to the people posting long poems, especially the ancient rime of the mariner guy:no one is reading them
#29
Quote by Aramis
Because haikus aren't poetry, are they?


I was just pissed off that it was going off topic and dying already. Get off my ass.
#31
Quote by akack
I was just pissed off that it was going off topic and dying already. Get off my ass.

Stop being such a pretentious ass.
The will to neither strive nor cry,
The power to feel with others give.
Calm, calm me more; nor let me die
Before I have begun to live.

-Matthew Arnold

Arguments are to be avoided; they are always vulgar and often convincing.
#32
Quote by woMANintheBOX19
Sonnet 18 by Shakespeare

not typing it..look it up

Not as good as Sonnet 130 (which by the by is in my profile blog )
And a lot of Donne's work is ace, both his Song poems are amazing.

Quote by Taxi_06
this my favorite haiku:

Haikus are not fun
Sometimes they don't make any sense
Refrigerator


We already have a Haiku thread, take it there.
I hope it doesn't seem, like I'm young, foolish, and green.
Let me in for a minute, you're not my life but I want you in it


O Dayya, te echaré de menos, siempre

Y siempre
Y para siempre
#33
Ozymandias

I met a traveller from an antique land
Who said: Two vast and trunkless legs of stone
Stand in the desert. Near them on the sand,
Half sunk, a shatter'd visage lies, whose frown
And wrinkled lip and sneer of cold command
Tell that its sculptor well those passions read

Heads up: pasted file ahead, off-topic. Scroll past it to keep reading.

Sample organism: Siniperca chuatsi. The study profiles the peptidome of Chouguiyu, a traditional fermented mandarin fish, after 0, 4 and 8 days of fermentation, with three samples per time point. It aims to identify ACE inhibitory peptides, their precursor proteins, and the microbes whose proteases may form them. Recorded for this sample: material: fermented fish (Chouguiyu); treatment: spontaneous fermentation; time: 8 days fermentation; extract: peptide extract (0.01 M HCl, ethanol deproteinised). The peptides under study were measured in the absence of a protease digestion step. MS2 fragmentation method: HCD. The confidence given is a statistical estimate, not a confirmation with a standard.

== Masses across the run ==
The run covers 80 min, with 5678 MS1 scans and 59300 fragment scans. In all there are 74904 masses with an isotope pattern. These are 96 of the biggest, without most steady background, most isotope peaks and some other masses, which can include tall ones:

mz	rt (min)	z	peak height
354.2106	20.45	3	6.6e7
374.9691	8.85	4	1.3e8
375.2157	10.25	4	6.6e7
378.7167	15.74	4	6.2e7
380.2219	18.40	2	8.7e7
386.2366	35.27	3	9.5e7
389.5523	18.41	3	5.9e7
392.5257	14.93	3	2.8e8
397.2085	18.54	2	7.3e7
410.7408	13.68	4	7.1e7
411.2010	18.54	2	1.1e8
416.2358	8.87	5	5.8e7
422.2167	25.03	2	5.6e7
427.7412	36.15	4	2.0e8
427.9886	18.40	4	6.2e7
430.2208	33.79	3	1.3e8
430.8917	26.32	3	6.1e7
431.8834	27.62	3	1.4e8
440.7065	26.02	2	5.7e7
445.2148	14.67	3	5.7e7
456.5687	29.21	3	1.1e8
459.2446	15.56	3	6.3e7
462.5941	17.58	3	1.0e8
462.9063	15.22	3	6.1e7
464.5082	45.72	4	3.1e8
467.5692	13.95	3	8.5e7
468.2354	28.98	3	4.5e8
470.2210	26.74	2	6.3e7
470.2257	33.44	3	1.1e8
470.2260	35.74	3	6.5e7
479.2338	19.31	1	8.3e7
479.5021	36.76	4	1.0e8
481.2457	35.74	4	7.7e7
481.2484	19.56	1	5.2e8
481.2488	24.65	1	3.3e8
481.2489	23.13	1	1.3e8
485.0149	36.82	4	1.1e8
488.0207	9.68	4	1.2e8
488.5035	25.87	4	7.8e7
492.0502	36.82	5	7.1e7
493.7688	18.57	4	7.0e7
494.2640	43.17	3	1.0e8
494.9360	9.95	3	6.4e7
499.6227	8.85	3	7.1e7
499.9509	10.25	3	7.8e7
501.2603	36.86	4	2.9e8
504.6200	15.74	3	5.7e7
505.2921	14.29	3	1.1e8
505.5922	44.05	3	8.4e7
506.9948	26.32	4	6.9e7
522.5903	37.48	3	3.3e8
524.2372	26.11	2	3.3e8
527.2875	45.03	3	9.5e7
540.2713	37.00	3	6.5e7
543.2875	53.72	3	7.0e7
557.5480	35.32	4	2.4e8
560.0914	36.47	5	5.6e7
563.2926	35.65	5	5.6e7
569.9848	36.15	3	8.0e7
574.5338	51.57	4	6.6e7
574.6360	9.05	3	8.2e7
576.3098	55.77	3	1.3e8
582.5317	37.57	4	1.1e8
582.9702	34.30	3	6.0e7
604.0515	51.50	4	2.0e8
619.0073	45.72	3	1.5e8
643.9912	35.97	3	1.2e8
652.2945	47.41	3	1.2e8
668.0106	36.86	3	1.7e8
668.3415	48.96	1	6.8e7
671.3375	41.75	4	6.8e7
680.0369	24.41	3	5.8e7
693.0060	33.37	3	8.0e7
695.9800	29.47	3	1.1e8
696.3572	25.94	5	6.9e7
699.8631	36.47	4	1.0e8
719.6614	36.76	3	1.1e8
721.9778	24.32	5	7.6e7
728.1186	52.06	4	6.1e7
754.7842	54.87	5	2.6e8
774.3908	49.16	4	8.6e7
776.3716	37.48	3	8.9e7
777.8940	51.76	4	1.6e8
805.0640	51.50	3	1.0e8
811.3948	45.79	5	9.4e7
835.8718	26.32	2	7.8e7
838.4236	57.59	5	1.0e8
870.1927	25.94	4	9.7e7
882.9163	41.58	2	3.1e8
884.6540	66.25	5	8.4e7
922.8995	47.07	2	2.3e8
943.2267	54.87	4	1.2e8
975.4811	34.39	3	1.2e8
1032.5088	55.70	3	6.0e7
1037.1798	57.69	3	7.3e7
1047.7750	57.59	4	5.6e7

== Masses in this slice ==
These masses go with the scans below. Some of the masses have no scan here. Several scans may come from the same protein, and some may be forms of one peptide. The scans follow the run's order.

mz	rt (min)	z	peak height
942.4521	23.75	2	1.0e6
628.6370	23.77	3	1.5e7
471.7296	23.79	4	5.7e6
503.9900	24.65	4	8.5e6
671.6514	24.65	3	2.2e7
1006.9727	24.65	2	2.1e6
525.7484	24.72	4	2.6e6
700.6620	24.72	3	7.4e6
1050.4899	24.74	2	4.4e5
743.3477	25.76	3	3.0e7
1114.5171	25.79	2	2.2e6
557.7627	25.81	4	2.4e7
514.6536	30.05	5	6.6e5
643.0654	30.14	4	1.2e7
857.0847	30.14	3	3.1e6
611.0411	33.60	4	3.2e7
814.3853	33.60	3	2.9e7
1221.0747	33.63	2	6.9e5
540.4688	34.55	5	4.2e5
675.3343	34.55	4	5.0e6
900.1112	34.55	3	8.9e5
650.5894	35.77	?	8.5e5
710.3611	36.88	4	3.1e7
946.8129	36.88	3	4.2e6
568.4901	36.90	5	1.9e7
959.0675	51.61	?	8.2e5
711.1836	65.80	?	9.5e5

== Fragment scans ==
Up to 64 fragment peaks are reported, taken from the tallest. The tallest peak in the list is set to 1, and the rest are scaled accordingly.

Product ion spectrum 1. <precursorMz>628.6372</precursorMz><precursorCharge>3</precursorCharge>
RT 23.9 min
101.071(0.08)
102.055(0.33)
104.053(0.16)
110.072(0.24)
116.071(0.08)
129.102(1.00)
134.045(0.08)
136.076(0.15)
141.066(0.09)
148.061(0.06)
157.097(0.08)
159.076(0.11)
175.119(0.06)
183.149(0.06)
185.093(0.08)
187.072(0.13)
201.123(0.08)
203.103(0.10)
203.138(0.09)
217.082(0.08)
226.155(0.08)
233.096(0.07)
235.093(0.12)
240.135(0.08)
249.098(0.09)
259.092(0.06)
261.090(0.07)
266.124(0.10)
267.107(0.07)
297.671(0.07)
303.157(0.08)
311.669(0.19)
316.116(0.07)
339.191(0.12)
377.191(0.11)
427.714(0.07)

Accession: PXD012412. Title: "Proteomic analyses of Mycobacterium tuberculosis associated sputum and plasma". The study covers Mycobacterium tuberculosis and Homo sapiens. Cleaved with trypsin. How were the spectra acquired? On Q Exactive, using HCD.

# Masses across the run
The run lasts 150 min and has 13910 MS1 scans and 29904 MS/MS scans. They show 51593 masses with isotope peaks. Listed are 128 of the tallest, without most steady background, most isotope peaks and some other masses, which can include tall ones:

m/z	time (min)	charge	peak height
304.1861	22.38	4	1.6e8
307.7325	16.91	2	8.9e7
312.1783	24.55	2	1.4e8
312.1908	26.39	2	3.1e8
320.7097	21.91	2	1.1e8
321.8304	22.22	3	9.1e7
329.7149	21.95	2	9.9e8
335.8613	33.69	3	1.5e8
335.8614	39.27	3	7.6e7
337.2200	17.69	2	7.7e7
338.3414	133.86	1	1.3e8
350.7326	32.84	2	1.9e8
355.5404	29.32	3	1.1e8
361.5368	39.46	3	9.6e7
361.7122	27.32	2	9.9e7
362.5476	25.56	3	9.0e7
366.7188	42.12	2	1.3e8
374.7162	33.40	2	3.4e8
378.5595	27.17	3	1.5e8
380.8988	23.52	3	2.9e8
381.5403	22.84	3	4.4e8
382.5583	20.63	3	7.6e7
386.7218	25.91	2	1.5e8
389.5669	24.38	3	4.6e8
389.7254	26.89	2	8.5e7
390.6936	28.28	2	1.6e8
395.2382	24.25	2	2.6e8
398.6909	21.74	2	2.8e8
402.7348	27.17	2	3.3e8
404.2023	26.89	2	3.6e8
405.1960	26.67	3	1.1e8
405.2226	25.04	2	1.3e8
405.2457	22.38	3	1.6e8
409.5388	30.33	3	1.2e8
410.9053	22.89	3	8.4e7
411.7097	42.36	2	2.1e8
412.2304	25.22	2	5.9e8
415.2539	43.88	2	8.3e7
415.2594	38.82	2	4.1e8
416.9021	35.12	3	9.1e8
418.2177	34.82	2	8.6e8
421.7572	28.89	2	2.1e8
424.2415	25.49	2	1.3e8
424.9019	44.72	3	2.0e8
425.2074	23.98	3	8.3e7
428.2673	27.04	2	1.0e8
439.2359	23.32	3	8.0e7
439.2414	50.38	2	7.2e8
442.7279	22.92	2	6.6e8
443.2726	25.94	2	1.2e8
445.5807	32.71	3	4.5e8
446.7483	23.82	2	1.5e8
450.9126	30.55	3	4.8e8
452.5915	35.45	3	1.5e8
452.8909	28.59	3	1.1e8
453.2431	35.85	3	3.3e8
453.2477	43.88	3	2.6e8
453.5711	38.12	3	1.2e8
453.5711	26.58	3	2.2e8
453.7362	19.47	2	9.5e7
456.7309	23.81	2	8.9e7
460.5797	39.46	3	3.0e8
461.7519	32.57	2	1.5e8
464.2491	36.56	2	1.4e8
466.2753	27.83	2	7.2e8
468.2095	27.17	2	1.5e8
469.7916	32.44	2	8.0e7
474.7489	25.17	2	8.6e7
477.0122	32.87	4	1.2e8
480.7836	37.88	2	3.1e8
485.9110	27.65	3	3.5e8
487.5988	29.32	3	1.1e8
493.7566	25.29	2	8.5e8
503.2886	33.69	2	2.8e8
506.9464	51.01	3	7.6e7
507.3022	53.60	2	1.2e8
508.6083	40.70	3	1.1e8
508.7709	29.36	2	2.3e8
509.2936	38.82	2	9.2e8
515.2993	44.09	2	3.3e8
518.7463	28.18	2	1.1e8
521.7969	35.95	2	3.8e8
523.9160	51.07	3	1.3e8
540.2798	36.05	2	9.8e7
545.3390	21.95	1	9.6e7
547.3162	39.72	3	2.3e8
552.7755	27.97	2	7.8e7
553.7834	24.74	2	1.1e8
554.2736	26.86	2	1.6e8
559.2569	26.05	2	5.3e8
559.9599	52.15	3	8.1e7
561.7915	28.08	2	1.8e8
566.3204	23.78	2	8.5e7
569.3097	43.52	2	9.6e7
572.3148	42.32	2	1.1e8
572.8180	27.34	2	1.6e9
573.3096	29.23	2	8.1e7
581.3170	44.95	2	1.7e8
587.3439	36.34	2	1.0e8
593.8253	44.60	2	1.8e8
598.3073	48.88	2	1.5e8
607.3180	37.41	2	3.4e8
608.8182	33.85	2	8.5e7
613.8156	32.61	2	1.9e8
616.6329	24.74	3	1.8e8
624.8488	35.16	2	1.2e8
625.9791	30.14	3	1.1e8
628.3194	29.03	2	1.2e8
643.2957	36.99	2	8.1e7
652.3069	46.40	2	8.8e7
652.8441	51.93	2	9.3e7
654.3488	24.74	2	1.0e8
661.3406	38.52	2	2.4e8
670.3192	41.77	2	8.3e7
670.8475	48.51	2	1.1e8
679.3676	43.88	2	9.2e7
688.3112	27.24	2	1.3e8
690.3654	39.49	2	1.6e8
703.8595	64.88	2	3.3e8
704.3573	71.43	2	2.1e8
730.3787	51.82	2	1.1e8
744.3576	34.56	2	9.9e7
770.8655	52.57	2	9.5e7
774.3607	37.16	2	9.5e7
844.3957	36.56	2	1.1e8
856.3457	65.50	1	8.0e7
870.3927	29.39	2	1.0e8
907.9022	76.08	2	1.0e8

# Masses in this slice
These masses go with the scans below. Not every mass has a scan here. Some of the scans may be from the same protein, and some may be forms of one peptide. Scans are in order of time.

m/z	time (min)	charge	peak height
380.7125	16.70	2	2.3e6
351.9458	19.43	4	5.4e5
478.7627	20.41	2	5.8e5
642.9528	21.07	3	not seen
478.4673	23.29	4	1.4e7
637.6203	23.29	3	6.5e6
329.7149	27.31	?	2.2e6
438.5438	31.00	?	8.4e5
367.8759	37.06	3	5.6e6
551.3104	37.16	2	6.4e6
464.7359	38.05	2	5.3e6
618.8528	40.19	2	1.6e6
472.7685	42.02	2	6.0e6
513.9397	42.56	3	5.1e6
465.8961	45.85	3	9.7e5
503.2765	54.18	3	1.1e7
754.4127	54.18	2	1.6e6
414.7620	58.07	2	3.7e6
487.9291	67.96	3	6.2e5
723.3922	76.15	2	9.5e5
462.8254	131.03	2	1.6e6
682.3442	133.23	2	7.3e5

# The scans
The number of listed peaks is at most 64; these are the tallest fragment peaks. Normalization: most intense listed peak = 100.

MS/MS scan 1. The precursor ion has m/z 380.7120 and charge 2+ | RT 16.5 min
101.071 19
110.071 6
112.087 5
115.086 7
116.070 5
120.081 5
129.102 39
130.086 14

Which yet survive, stamp'd on these lifeless things,
The hand that mock'd them and the heart that fed.
And on the pedestal these words appear:
"My name is Ozymandias, king of kings:
Look on my works, ye Mighty, and despair!"
Nothing beside remains: round the decay
Of that colossal wreck, boundless and bare,
The lone and level sands stretch far away.
#34
"The Red Wheelbarrow," by William Carlos Williams:

so much depends
upon

a red wheel
barrow

glazed with rain
water

beside the white
chickens.
#36
Sonnet XVII- Neruda
(not the best translation of it ever)

I don't love you as if you were the salt-rose, topaz
or arrow of carnations that propagate fire:
I love you as certain dark things are loved,
secretly, between the shadow and the soul.

I love you as the plant that doesn't bloom and carries
hidden within itself the light of those flowers,
and thanks to your love, darkly in my body
lives the dense fragrance that rises from the earth.

I love you without knowing how, or when, or from where,